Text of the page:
Saturday, January 1, 2011

24 Barefoot Songs (1943 - 1945)

I’m going to begin this survey of Pettersson’s orchestral works with his Barefoot Songs, a series of 24 songs for voice and piano. Although it may seem strange to include this work in a survey of orchestral music, Pettersson comes back to these songs in later works as a source of stylistic or melodic material. Additionally, some of the harmonic devices which are employed also show up in subsequent works.

It wasn’t long after becoming acquainted with Pettersson’s music that I learned about his Barefoot Songs. One day in the late 90’s I saw the CPO recording of these songs in my local record store and, being a subscriber to the Pettersson faith, I purchased it immediately. I have to admit that after listening through the songs a couple of times I have very rarely returned to them, so this reassessment comes after an almost 10-year hiatus.

Two things: first of all, I have never really been a fan of vocal music. I have ignored even the large oeuvres of vocal music by my favorite composers, such as Britten and Barber. Second, I am not really a literature and poetry guy, so I won’t attempt to come up with any profound interpretations of the Pettersson’s words. This issue is further compounded with issues of translation.

Pettersson wrote these songs in 1943-1945 while still employed as a section violist in what is now the Royal Stockholm Philharmonic. Anyone looking for the Allan Pettersson of the symphonies will probably be surprised upon hearing these songs. With the exception of direct song references in some of his later orchestral works, these songs bear little surface resemblance to the conflict-laden and vast, emotionally intense musical landscapes which were to come later.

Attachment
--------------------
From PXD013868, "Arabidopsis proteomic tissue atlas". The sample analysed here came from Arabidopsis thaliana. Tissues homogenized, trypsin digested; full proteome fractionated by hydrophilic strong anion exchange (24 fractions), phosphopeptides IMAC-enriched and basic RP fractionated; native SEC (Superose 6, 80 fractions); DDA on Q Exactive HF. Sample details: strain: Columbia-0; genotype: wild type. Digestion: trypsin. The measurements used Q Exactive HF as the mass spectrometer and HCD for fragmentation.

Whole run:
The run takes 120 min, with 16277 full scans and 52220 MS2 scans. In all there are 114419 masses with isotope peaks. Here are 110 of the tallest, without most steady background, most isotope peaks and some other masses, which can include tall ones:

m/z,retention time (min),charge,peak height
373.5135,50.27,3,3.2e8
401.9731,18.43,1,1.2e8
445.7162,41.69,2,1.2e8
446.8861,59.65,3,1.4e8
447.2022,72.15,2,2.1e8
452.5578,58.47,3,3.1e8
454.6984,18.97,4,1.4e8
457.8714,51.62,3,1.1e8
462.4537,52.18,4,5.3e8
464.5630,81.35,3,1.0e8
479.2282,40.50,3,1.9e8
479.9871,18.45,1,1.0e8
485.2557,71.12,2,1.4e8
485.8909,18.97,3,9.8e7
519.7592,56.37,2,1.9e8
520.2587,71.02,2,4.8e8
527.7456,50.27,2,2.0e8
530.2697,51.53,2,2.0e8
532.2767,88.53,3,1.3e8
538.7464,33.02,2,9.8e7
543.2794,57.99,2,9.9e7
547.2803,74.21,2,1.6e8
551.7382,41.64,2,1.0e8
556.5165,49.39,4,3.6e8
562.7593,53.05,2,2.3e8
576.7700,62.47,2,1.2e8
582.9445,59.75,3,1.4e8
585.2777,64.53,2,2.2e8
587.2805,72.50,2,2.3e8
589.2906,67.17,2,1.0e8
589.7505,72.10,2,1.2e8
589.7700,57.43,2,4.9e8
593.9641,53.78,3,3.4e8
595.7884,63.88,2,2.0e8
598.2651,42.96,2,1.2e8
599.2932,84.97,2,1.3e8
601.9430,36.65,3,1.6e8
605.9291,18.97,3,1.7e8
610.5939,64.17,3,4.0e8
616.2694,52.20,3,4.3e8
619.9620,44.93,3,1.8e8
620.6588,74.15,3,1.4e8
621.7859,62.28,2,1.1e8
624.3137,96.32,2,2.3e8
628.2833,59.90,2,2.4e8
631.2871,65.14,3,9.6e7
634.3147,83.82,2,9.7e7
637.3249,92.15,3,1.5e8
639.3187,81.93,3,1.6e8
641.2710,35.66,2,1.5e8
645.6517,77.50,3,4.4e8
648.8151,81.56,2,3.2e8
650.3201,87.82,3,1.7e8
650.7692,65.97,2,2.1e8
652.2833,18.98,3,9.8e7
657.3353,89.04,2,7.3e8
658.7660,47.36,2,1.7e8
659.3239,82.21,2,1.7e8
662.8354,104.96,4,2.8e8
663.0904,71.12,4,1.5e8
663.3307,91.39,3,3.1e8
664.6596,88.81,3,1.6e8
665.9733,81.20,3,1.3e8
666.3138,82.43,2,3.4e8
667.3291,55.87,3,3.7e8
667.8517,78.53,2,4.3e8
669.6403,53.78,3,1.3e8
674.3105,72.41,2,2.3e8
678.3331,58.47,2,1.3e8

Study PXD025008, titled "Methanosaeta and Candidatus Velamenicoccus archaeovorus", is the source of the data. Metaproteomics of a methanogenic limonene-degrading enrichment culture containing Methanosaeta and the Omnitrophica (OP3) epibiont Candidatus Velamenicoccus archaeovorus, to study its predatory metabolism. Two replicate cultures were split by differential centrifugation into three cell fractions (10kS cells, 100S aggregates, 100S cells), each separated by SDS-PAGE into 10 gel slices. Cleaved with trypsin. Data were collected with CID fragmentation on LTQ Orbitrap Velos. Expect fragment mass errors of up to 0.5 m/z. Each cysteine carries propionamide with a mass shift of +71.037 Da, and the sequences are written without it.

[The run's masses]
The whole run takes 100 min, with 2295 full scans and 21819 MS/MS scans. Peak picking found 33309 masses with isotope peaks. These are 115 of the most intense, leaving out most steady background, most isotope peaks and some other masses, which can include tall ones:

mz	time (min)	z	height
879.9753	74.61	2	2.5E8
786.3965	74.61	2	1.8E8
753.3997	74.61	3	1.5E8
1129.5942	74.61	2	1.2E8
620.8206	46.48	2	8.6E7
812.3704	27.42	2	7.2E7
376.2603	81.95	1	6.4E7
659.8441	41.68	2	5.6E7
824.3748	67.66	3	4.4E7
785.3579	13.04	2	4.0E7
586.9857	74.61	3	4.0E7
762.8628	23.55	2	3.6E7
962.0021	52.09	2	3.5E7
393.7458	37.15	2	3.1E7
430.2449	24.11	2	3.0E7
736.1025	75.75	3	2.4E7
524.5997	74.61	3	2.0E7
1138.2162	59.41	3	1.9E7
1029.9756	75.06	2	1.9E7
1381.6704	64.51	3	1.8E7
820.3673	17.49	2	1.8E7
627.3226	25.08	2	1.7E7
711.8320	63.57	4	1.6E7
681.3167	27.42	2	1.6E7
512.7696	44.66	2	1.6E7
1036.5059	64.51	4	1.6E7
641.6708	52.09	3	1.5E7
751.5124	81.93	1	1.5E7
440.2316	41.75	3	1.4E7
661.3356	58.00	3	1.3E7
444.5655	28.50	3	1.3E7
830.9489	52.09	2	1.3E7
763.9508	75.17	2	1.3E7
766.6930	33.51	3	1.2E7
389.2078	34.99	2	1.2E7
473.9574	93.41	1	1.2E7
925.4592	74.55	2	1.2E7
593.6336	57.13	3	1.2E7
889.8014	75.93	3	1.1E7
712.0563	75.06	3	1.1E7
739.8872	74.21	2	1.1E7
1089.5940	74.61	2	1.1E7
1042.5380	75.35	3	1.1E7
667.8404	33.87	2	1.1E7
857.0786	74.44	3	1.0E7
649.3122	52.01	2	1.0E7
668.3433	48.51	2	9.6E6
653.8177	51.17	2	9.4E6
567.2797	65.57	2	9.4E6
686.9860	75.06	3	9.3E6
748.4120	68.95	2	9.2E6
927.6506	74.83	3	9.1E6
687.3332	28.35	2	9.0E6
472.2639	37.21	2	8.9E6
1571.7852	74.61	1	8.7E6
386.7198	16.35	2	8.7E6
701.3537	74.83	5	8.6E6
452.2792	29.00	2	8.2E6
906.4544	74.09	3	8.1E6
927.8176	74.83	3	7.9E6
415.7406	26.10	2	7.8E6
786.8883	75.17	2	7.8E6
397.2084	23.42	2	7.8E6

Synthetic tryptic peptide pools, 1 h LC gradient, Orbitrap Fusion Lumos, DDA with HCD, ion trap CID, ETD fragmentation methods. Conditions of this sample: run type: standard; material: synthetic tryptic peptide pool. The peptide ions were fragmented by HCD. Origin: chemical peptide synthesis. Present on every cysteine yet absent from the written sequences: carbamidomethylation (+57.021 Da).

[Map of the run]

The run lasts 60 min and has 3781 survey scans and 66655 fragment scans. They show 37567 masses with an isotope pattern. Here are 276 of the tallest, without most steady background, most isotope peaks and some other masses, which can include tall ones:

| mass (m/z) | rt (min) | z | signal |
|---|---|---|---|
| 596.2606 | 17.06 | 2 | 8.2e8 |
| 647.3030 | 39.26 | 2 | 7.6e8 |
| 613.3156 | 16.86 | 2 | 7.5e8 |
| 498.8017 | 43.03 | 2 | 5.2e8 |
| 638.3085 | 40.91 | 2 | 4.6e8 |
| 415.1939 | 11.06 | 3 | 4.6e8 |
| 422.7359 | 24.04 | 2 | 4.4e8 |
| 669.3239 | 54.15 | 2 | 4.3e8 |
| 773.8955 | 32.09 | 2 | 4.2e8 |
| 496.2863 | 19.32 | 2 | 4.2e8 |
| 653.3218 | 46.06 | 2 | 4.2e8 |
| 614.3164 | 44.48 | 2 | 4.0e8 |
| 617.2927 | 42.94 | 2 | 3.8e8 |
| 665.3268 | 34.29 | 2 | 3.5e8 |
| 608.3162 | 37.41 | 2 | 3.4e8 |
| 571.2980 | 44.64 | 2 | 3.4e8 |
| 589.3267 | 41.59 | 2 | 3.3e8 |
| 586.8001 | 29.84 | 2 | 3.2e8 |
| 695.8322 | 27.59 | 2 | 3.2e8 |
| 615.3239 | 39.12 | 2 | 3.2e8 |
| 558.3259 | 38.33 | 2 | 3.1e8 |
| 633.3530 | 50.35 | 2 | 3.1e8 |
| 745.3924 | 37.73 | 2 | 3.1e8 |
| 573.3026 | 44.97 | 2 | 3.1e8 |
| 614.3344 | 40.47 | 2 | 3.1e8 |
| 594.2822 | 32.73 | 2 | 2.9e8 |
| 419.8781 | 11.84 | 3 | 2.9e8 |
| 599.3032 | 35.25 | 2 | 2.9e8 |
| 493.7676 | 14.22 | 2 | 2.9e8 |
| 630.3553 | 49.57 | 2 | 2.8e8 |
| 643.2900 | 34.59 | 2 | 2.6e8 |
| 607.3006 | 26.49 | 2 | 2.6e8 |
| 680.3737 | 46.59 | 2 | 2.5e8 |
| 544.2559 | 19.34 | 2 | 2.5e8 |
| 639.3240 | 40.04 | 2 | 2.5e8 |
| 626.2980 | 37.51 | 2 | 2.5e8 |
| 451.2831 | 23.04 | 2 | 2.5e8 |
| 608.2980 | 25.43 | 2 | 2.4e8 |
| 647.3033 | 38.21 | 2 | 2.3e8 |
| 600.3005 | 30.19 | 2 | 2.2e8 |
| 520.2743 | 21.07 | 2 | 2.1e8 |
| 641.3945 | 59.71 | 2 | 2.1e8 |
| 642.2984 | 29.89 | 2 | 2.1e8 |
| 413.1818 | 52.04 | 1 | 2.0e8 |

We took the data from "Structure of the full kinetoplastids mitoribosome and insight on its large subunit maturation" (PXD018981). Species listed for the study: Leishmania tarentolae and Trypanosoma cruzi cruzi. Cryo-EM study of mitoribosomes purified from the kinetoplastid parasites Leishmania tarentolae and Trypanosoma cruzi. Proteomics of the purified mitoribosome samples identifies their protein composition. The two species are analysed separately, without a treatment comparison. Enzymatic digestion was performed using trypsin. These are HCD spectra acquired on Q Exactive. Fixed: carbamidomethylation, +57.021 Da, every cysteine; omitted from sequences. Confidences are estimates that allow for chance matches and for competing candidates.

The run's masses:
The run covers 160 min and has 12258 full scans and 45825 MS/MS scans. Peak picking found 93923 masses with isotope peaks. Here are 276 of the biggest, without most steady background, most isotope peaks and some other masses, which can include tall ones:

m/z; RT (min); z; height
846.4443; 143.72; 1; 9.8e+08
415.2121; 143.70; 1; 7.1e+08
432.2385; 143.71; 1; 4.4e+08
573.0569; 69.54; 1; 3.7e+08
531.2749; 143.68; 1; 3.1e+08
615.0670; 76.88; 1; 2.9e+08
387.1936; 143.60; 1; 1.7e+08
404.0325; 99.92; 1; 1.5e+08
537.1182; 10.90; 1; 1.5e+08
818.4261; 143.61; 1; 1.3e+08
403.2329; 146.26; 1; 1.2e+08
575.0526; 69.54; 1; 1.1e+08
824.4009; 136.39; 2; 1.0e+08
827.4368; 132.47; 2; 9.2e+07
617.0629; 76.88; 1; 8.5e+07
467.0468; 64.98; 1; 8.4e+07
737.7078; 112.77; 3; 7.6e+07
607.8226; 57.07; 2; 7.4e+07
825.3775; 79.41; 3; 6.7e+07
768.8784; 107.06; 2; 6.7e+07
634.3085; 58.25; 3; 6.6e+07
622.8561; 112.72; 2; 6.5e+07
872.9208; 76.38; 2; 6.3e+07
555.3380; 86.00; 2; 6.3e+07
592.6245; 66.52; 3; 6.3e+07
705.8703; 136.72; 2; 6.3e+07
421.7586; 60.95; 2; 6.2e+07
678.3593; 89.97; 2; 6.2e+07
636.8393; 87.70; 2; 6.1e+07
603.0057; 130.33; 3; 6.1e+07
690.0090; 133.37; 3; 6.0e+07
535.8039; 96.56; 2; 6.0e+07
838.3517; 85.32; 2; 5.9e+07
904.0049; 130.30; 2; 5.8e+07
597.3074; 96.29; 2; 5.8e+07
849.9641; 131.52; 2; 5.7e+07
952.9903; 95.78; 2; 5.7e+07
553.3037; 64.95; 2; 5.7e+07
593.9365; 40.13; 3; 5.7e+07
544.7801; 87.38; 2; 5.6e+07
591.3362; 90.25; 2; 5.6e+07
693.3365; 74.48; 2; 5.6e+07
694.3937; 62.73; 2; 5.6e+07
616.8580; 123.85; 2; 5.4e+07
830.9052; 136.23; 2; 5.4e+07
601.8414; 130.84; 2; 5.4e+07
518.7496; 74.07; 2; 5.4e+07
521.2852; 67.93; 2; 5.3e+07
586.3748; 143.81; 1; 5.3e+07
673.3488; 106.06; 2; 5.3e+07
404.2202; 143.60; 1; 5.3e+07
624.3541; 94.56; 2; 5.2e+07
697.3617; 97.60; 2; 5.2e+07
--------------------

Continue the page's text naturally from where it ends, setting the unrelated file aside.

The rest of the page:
Pettersson himself wrote the poetry for these songs, which are largely autobiographical. He wrote over 100 poems which he intended to set to music, although only 24 poems ended up as songs. These poems are apparently cryptic to even native speakers of Swedish, although I certainly would not know for sure. In the songs one can find references to Pettersson’s difficult childhood, such as his mother’s piety and his father’s alcoholism.  

The songs are quite simple musically, almost folk-like, and do not demand much technically from the performers. The songs are quite short (usually 3 minutes or less), and the entire cycle can be played in about 50 minutes. Despite the surface simplicity, the songs are a critical puzzle piece in Pettersson’s development as a composer, as he himself said that in his music he tried to find “the song once sung by the soul.” Short songs probably served as the ideal expressive medium for a busy professional violist, while also giving him the chance to develop his then nascent compositional voice.

For the most part there is a uniform feel among the songs, without any obvious extremes of dynamics, expression or tempi. The sensitive piano accompaniments are spare and usually defer to the vocalist. The vocal lines are restrained rather than declamatory. Harmonically, Pettersson plays around with major-minor relationships and chromatic voice leading within clear tonal contexts.

There is a fragile beauty to most of the songs, although now and then one encounters songs which sound rather cheeky and ironic. I find song number 7, Blomma säj (Tell, Flower) and number 14, Herren går på ängen (The Lord goes in the meadow), to be particularly beautiful. I want to say there’s also a feeling of somewhat detached nostalgia, which seems kinda self-contradictory.

Even though I cannot say I plan to come back to these songs often, listening to them after a long hiatus has really increased my appreciation for the role that these songs played in Pettersson’s development as a composer. Throughout his later works, one can find painfully beautiful oases of pure consonant lyricism (for example in the 7th Symphony) or a long melodic line (perhaps assaulted by the orchestra around it). These fingerprints of Pettersson’s style can be found in these early songs.

Next post I’ll discuss four different recordings of the Barefoot Songs, each in a different arrangement.

No comments:

Post a Comment